(ORDO NEWS) — Scientists have identified the cause of the melting of the Larsen ice shelves. As it turned out, this happened due to warm water flows, the properties of which were very different from the conditions in this region.
A team of researchers from several European institutions has found evidence that the collapse of the Larsen A and B ice shelves was caused by warm water currents.
In a paper published in the journal Communications Earth and Environment, the group describes how they tracked the movement of flows during the period when the collapse of the ice shelves occurred.
Their work revealed the likely scenarios in Antarctica in the face of ongoing global warming.
Ice shelves form when ice from glaciers enters the seas or oceans, and instead of breaking up, they float on top of the ocean.
Previous research has shown that as global warming progresses, ice shelves have begun to erode. And although such destruction does not contribute to the rise of the ocean level, their loss allows the glaciers that created them to flow unhindered into the sea.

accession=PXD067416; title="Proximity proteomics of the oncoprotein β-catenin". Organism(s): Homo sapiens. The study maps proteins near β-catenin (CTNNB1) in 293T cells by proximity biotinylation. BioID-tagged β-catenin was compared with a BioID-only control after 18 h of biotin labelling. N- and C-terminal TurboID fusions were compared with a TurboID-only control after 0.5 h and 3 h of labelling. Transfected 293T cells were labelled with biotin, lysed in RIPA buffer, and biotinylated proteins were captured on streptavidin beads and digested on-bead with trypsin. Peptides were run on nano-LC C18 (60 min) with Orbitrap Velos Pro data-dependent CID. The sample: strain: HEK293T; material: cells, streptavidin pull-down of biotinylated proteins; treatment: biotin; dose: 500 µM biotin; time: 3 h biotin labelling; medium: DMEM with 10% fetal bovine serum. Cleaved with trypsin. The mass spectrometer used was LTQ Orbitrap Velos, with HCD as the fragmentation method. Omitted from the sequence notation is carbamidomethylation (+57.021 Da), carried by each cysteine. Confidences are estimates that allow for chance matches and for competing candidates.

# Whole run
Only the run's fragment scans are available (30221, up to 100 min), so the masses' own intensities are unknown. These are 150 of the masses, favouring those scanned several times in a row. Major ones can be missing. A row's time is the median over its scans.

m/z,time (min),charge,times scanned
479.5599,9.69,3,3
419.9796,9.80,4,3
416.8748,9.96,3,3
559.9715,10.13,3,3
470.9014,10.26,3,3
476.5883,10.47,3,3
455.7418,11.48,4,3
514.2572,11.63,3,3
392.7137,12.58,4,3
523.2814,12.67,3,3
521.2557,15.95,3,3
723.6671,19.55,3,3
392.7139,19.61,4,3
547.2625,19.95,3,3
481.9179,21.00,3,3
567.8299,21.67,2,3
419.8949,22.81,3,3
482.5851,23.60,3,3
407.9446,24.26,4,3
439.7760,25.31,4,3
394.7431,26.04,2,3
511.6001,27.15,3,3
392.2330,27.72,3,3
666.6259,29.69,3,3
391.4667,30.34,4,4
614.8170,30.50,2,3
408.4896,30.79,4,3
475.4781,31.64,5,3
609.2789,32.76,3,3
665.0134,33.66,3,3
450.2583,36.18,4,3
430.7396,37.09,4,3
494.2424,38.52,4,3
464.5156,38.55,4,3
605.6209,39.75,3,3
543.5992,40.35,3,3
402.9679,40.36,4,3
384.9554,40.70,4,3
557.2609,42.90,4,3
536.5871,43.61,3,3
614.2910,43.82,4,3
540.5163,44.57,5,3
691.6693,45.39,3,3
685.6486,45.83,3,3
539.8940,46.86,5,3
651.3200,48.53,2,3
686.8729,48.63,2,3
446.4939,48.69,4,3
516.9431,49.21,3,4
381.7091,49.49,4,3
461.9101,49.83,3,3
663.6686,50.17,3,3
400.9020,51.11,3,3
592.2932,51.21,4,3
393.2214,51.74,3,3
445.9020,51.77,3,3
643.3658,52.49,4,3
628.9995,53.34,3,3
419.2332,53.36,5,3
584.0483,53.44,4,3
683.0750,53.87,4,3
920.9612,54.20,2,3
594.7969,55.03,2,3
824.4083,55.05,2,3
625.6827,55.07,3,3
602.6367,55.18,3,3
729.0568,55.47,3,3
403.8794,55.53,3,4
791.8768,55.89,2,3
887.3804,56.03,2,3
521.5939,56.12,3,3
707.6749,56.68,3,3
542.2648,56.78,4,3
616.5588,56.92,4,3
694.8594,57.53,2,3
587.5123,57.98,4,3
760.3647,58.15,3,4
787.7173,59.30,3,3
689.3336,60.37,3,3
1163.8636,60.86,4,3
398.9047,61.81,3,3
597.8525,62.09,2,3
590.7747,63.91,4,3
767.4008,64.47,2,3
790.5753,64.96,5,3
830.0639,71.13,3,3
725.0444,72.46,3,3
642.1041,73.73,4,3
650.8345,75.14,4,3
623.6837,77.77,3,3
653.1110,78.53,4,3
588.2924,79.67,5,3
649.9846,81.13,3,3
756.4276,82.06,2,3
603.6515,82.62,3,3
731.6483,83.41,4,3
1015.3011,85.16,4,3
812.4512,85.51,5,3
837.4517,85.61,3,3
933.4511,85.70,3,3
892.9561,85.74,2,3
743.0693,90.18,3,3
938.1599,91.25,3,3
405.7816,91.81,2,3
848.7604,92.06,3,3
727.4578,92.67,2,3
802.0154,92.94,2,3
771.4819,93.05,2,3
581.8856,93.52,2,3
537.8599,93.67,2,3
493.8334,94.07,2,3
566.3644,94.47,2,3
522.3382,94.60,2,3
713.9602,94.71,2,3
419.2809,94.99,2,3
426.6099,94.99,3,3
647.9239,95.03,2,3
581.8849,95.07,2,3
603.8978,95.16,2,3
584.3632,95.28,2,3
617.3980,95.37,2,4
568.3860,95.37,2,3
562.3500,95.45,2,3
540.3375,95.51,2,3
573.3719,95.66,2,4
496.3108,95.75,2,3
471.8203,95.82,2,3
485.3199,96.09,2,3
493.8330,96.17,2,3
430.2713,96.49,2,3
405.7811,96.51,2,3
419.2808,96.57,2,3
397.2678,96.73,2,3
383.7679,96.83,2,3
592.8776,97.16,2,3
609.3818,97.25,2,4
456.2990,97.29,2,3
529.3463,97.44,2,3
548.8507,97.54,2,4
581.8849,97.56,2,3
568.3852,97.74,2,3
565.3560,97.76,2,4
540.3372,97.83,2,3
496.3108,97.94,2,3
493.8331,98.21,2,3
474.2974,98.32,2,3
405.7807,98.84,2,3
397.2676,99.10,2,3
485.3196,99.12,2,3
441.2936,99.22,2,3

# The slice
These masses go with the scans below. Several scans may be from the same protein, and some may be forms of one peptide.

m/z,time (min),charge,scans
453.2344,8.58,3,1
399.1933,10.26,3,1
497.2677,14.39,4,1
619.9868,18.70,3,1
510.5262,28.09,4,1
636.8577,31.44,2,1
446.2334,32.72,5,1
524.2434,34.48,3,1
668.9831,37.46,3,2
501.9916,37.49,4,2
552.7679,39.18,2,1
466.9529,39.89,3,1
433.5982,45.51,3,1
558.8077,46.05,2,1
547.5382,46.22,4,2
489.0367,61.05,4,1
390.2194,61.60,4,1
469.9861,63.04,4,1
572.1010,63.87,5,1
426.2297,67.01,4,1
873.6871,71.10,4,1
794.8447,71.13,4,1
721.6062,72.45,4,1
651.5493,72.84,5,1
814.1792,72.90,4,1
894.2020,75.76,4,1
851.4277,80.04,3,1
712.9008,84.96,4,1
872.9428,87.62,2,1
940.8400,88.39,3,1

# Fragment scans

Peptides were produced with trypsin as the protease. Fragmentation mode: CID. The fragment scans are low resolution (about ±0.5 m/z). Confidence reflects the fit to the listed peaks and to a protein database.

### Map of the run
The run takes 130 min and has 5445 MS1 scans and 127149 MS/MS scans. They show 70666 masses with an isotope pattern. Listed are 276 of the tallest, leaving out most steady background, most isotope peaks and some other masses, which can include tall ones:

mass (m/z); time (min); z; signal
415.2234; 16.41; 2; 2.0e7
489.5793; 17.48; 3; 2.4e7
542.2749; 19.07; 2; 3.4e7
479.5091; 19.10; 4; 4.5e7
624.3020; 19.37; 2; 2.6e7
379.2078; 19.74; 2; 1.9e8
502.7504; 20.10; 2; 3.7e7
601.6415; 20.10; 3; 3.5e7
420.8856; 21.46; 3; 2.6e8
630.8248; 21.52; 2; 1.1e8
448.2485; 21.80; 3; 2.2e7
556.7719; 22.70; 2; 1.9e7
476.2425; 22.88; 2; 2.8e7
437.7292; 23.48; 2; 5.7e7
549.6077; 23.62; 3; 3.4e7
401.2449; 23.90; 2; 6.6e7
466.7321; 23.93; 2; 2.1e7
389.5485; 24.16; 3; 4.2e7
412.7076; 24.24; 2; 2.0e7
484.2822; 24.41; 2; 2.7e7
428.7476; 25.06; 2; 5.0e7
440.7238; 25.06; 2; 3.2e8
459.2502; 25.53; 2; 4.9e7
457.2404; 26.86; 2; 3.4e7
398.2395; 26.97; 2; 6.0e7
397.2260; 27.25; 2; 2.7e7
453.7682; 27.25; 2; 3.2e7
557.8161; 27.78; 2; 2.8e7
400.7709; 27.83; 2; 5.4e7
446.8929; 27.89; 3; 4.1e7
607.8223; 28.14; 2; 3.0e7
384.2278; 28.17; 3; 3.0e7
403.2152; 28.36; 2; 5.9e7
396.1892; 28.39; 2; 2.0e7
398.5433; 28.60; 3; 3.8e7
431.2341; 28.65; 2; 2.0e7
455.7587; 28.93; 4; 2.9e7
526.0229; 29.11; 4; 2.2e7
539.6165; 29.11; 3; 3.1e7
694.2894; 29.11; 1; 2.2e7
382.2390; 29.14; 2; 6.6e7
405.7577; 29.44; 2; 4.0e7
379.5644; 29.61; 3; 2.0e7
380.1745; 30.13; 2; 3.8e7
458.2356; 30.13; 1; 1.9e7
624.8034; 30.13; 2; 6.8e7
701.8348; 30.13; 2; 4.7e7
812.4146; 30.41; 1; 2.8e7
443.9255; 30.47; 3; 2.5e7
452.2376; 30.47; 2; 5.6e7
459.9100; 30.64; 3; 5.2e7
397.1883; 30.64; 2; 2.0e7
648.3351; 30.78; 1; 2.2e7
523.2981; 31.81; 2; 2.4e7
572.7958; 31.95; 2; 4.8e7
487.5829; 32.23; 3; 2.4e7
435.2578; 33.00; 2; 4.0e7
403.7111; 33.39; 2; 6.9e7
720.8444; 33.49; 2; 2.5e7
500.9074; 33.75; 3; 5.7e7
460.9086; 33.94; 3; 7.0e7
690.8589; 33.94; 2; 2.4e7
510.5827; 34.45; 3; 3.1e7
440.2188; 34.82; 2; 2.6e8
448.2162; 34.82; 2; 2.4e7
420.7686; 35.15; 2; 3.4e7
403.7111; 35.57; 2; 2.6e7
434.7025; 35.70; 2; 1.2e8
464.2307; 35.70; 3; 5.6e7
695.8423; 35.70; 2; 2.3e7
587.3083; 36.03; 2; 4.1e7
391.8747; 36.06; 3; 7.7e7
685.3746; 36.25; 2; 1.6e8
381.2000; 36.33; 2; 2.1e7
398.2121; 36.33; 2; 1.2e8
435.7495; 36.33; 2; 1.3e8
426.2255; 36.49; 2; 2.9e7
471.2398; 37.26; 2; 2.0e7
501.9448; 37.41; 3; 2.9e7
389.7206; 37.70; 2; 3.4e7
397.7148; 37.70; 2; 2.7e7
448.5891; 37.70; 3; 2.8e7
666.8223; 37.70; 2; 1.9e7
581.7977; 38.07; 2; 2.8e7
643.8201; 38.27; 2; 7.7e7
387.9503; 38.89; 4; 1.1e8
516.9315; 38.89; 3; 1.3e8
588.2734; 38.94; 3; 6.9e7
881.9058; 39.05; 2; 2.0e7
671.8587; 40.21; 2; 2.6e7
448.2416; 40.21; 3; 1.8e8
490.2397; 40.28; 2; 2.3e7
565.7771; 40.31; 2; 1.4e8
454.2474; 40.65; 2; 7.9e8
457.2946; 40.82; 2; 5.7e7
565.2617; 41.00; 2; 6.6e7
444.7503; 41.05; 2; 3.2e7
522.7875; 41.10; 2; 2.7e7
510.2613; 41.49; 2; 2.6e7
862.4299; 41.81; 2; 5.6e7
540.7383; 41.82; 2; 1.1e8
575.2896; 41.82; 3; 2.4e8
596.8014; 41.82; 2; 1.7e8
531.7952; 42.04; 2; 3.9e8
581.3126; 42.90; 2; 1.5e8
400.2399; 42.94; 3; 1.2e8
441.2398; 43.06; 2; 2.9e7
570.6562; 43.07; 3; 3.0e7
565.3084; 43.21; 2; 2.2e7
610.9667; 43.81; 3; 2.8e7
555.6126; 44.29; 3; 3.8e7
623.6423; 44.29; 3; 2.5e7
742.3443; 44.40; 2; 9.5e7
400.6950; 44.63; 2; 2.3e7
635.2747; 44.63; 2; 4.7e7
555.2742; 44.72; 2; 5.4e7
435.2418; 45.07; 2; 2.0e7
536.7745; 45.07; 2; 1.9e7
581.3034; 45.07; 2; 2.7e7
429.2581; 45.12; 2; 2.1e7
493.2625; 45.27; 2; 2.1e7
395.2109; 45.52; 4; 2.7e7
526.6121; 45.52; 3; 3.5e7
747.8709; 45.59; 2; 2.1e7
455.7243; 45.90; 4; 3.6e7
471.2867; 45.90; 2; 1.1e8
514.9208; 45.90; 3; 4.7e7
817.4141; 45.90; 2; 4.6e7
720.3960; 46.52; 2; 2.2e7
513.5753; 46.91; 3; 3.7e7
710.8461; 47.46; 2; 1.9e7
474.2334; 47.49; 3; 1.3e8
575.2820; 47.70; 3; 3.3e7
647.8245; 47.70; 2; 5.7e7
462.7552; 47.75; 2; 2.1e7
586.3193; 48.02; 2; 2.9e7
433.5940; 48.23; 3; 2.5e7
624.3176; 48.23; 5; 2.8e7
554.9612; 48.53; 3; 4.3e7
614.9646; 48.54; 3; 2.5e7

Previous research has also shown that one of the main reasons for the collapse of ice shelves is the flow of warmer water underneath. In the new work, the researchers found that warm rivers are also most likely a contributing factor.
To learn more about the possible impact of atmospheric rivers on the Antarctic region, the researchers used several tools, including a computer algorithm designed specifically to detect water flows, as well as climate models and satellite imagery.
After identifying and tracing the paths of atmospheric rivers, they found that one of them arrived in 1995, shortly before the collapse of Larsen A, and the other in 2002, shortly before the collapse of Larsen B.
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